I haven’t limited myself to small get-togethers, though. This month, we are hosting a big time Game Night at a community center, and although I don’t have any idea how many people are going to end up coming, I suspect that it will be moderately popular. This kind of thing takes more effort, but can end up even more rewarding. Of course, we had to get out fliers and information so that people know what’s happening, we had to prepare the location and make sure that the games won’t be too heavy on rules or too light on play, and we had commit to the possibility that we won’t be playing as much as we will be explaining… but when the evening is over, there will be more people than ever that know about these games, associate us and their other friends with the fun of playing the games, and even more doors will be open for game playing in the future. We’re planning a mix of super-light filler (No Thanks!, Get Bit!, and Love Letter) with some slightly more complex gateway games (7 Wonders, CV, and Ticket to Ride).
Frankly, we should have done something like this earlier, but it can be hard to get the motivation to start. There’s fear of failure, fear of rejection, and fear of disorganization that get in the way, but the excitement that comes from it working is so much greater. I’m excited about doing this kind of thing wherever we end up living in the future, possibly scheduling it with “International TableTop Day.” If you have ever wanted to find gamers or get more games played in your life, there is no better way than putting together an event yourself.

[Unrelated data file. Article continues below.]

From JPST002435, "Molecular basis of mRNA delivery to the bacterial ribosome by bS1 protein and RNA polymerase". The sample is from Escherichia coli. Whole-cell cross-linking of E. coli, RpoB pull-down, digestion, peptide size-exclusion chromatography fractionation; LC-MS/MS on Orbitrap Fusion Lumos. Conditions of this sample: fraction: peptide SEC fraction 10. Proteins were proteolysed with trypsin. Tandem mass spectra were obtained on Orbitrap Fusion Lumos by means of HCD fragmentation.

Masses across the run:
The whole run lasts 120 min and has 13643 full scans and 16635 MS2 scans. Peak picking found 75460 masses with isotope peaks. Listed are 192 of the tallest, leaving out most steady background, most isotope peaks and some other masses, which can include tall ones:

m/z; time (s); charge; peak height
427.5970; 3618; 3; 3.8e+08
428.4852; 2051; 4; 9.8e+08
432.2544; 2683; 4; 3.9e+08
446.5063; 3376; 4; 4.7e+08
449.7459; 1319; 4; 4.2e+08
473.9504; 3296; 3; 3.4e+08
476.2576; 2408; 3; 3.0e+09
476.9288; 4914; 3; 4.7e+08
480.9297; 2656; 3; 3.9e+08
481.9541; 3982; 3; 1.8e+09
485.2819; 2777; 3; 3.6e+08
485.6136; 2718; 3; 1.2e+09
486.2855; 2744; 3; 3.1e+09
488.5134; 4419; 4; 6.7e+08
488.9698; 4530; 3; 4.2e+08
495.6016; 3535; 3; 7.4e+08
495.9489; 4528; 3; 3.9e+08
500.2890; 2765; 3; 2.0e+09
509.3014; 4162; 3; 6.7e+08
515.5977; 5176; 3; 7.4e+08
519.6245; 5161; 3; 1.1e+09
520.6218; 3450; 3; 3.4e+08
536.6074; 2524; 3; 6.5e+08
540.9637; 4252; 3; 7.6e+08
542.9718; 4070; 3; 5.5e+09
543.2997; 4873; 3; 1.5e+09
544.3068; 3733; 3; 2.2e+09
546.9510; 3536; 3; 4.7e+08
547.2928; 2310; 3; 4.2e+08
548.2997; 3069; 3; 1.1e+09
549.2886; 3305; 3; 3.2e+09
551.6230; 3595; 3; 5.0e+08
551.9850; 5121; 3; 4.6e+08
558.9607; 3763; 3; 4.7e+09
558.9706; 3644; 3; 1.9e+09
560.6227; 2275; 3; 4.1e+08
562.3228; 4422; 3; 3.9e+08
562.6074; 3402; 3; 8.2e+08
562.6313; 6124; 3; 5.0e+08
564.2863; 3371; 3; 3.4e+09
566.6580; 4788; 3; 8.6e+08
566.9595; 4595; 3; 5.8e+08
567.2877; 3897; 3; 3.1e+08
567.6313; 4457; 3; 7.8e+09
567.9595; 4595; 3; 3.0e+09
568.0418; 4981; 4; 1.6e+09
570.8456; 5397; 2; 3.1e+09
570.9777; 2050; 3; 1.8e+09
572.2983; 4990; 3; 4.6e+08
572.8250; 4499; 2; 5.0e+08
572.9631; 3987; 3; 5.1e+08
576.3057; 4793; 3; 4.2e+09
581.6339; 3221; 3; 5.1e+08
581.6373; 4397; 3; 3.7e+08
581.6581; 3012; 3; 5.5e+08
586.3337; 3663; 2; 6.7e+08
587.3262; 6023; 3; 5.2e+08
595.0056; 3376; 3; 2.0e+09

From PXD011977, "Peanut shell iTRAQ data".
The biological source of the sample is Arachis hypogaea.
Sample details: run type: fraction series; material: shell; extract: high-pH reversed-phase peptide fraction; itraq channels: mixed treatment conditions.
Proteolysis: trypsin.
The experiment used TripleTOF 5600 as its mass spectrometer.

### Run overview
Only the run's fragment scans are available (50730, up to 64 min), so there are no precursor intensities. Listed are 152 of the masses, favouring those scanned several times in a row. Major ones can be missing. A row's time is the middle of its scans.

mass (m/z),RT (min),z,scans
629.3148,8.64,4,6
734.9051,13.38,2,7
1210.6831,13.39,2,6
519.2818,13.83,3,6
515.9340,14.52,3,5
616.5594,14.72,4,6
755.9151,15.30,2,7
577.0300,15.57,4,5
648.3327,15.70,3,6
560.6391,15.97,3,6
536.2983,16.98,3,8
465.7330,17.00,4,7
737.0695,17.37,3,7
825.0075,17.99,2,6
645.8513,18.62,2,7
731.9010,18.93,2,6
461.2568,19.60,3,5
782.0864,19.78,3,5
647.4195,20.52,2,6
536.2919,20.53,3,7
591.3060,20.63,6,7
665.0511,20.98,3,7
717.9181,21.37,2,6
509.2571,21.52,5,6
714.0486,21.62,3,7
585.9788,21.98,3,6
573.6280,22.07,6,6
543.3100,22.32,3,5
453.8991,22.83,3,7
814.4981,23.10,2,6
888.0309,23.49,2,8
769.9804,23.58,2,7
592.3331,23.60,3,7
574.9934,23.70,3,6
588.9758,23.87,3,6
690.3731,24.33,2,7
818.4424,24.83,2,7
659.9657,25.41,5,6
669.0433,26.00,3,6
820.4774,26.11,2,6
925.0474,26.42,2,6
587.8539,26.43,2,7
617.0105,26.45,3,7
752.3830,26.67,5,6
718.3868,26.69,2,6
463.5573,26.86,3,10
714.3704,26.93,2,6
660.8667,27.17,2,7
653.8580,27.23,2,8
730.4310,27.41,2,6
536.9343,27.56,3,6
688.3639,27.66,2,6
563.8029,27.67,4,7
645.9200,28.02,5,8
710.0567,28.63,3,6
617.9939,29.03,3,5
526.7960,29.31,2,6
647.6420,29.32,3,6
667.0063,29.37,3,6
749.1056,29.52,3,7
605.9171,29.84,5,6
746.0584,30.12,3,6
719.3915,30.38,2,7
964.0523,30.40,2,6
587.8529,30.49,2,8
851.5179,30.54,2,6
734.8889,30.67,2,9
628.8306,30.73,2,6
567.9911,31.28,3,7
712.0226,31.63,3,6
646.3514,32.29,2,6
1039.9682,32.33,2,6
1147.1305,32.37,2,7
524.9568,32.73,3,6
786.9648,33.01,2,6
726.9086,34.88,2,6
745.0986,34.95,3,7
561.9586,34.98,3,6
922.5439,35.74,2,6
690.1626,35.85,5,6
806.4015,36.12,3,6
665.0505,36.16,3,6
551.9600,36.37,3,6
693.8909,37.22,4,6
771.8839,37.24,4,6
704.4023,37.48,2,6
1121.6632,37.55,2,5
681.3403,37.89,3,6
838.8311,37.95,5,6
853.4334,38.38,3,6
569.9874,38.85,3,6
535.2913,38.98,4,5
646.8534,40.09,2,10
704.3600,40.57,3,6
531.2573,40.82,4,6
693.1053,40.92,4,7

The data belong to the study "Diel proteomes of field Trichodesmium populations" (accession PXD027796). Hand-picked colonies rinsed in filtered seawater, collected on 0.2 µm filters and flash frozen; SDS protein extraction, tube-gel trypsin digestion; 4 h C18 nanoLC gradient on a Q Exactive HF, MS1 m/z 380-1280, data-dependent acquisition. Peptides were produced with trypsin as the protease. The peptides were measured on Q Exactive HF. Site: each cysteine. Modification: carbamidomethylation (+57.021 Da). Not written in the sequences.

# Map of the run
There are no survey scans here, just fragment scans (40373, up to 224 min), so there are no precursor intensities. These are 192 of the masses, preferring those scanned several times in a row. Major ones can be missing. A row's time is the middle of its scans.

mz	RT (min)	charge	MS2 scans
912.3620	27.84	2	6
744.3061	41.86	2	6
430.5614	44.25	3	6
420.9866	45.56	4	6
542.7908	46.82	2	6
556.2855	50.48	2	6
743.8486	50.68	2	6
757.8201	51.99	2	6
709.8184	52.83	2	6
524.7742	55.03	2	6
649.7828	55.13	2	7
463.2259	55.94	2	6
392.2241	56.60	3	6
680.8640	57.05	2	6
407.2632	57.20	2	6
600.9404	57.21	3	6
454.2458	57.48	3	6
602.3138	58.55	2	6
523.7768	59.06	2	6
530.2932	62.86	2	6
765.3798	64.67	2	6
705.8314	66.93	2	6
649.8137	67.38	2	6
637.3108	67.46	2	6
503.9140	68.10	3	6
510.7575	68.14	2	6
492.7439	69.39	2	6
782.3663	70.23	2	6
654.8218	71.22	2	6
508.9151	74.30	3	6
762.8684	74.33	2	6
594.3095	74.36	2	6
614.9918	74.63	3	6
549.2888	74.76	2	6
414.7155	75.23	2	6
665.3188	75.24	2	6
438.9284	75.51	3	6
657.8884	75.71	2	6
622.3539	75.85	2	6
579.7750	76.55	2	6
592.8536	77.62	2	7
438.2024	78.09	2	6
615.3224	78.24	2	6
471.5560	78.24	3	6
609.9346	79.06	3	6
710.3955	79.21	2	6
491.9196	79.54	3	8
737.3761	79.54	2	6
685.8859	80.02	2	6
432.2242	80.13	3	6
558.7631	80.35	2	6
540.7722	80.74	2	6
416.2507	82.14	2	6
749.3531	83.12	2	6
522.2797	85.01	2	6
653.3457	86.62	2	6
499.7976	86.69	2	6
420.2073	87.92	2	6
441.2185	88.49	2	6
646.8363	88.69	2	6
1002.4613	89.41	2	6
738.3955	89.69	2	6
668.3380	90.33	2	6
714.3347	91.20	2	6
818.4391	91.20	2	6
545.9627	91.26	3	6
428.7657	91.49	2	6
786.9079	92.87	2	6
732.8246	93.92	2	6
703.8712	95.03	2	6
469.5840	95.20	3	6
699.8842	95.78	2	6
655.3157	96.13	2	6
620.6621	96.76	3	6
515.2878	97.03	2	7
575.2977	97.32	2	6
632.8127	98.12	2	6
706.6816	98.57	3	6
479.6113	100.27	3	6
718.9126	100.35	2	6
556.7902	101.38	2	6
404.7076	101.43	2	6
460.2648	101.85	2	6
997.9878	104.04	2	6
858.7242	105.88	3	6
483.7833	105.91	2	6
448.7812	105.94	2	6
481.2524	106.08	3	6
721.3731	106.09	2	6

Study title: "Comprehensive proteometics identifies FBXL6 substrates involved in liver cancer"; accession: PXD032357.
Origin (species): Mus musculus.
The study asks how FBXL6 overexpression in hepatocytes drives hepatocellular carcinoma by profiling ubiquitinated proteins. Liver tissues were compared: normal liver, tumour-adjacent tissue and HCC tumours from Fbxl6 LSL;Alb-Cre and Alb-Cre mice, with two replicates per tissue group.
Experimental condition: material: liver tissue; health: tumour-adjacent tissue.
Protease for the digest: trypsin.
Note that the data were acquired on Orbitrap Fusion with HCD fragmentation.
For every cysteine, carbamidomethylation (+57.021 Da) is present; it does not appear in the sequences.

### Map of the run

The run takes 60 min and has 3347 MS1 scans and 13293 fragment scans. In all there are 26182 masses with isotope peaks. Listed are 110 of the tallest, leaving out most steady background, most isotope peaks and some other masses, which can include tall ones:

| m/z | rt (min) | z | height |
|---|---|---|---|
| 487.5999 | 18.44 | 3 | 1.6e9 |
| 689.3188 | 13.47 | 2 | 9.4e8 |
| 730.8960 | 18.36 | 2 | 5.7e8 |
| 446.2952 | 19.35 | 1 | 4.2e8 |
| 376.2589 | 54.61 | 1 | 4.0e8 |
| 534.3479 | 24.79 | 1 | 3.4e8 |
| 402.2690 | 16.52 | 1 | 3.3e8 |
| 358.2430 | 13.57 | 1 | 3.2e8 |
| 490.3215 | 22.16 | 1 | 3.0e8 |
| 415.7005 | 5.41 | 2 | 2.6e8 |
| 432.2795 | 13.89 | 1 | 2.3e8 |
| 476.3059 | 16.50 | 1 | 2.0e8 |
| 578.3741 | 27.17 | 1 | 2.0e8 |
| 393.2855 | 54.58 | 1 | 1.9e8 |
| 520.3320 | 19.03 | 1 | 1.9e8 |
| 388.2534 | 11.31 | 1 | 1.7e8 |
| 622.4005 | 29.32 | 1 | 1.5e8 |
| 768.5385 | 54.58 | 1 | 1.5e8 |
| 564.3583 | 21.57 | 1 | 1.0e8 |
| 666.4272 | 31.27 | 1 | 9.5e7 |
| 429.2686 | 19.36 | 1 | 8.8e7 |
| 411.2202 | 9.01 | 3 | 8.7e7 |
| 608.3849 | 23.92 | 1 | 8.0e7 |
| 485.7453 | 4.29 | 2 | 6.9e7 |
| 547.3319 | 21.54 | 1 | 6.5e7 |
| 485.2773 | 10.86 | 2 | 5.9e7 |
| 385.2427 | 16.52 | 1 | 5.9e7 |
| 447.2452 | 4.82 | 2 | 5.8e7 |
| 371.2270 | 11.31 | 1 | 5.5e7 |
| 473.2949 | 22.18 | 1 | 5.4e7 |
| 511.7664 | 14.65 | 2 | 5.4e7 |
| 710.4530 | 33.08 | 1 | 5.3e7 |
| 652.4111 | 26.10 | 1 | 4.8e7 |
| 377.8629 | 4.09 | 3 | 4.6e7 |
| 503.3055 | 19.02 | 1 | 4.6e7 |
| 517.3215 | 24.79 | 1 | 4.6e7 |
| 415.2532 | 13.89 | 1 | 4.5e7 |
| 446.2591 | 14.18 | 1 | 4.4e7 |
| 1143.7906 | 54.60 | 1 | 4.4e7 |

Another thing I’ve done to create gaming opportunities is travel, which I suppose is less about “creating” a chance to play, and more about taking advantage of chances to play that exist elsewhere. Last year, my wife and I traveled to Essen, Germany to attend the Internationale Spieltage event, an unbelievably huge four-day board game festival. I played more games in those four days than I did in the year preceding them, and got to see a lot of really cool stuff in the Messe Essen convention center. If you do not live in a place where there are a lot of other gamers, I cannot recommend highly enough going to something like this… even if the event in Essen is one of the biggest in the world, there is probably something nearby where you live that won’t break the bank and will give you some great fun. We’ve been to several gaming gatherings all over the world, and some of our favorites were right where we lived, with no travel or lodging costs, just the small cover fee to get in and play games for three straight days.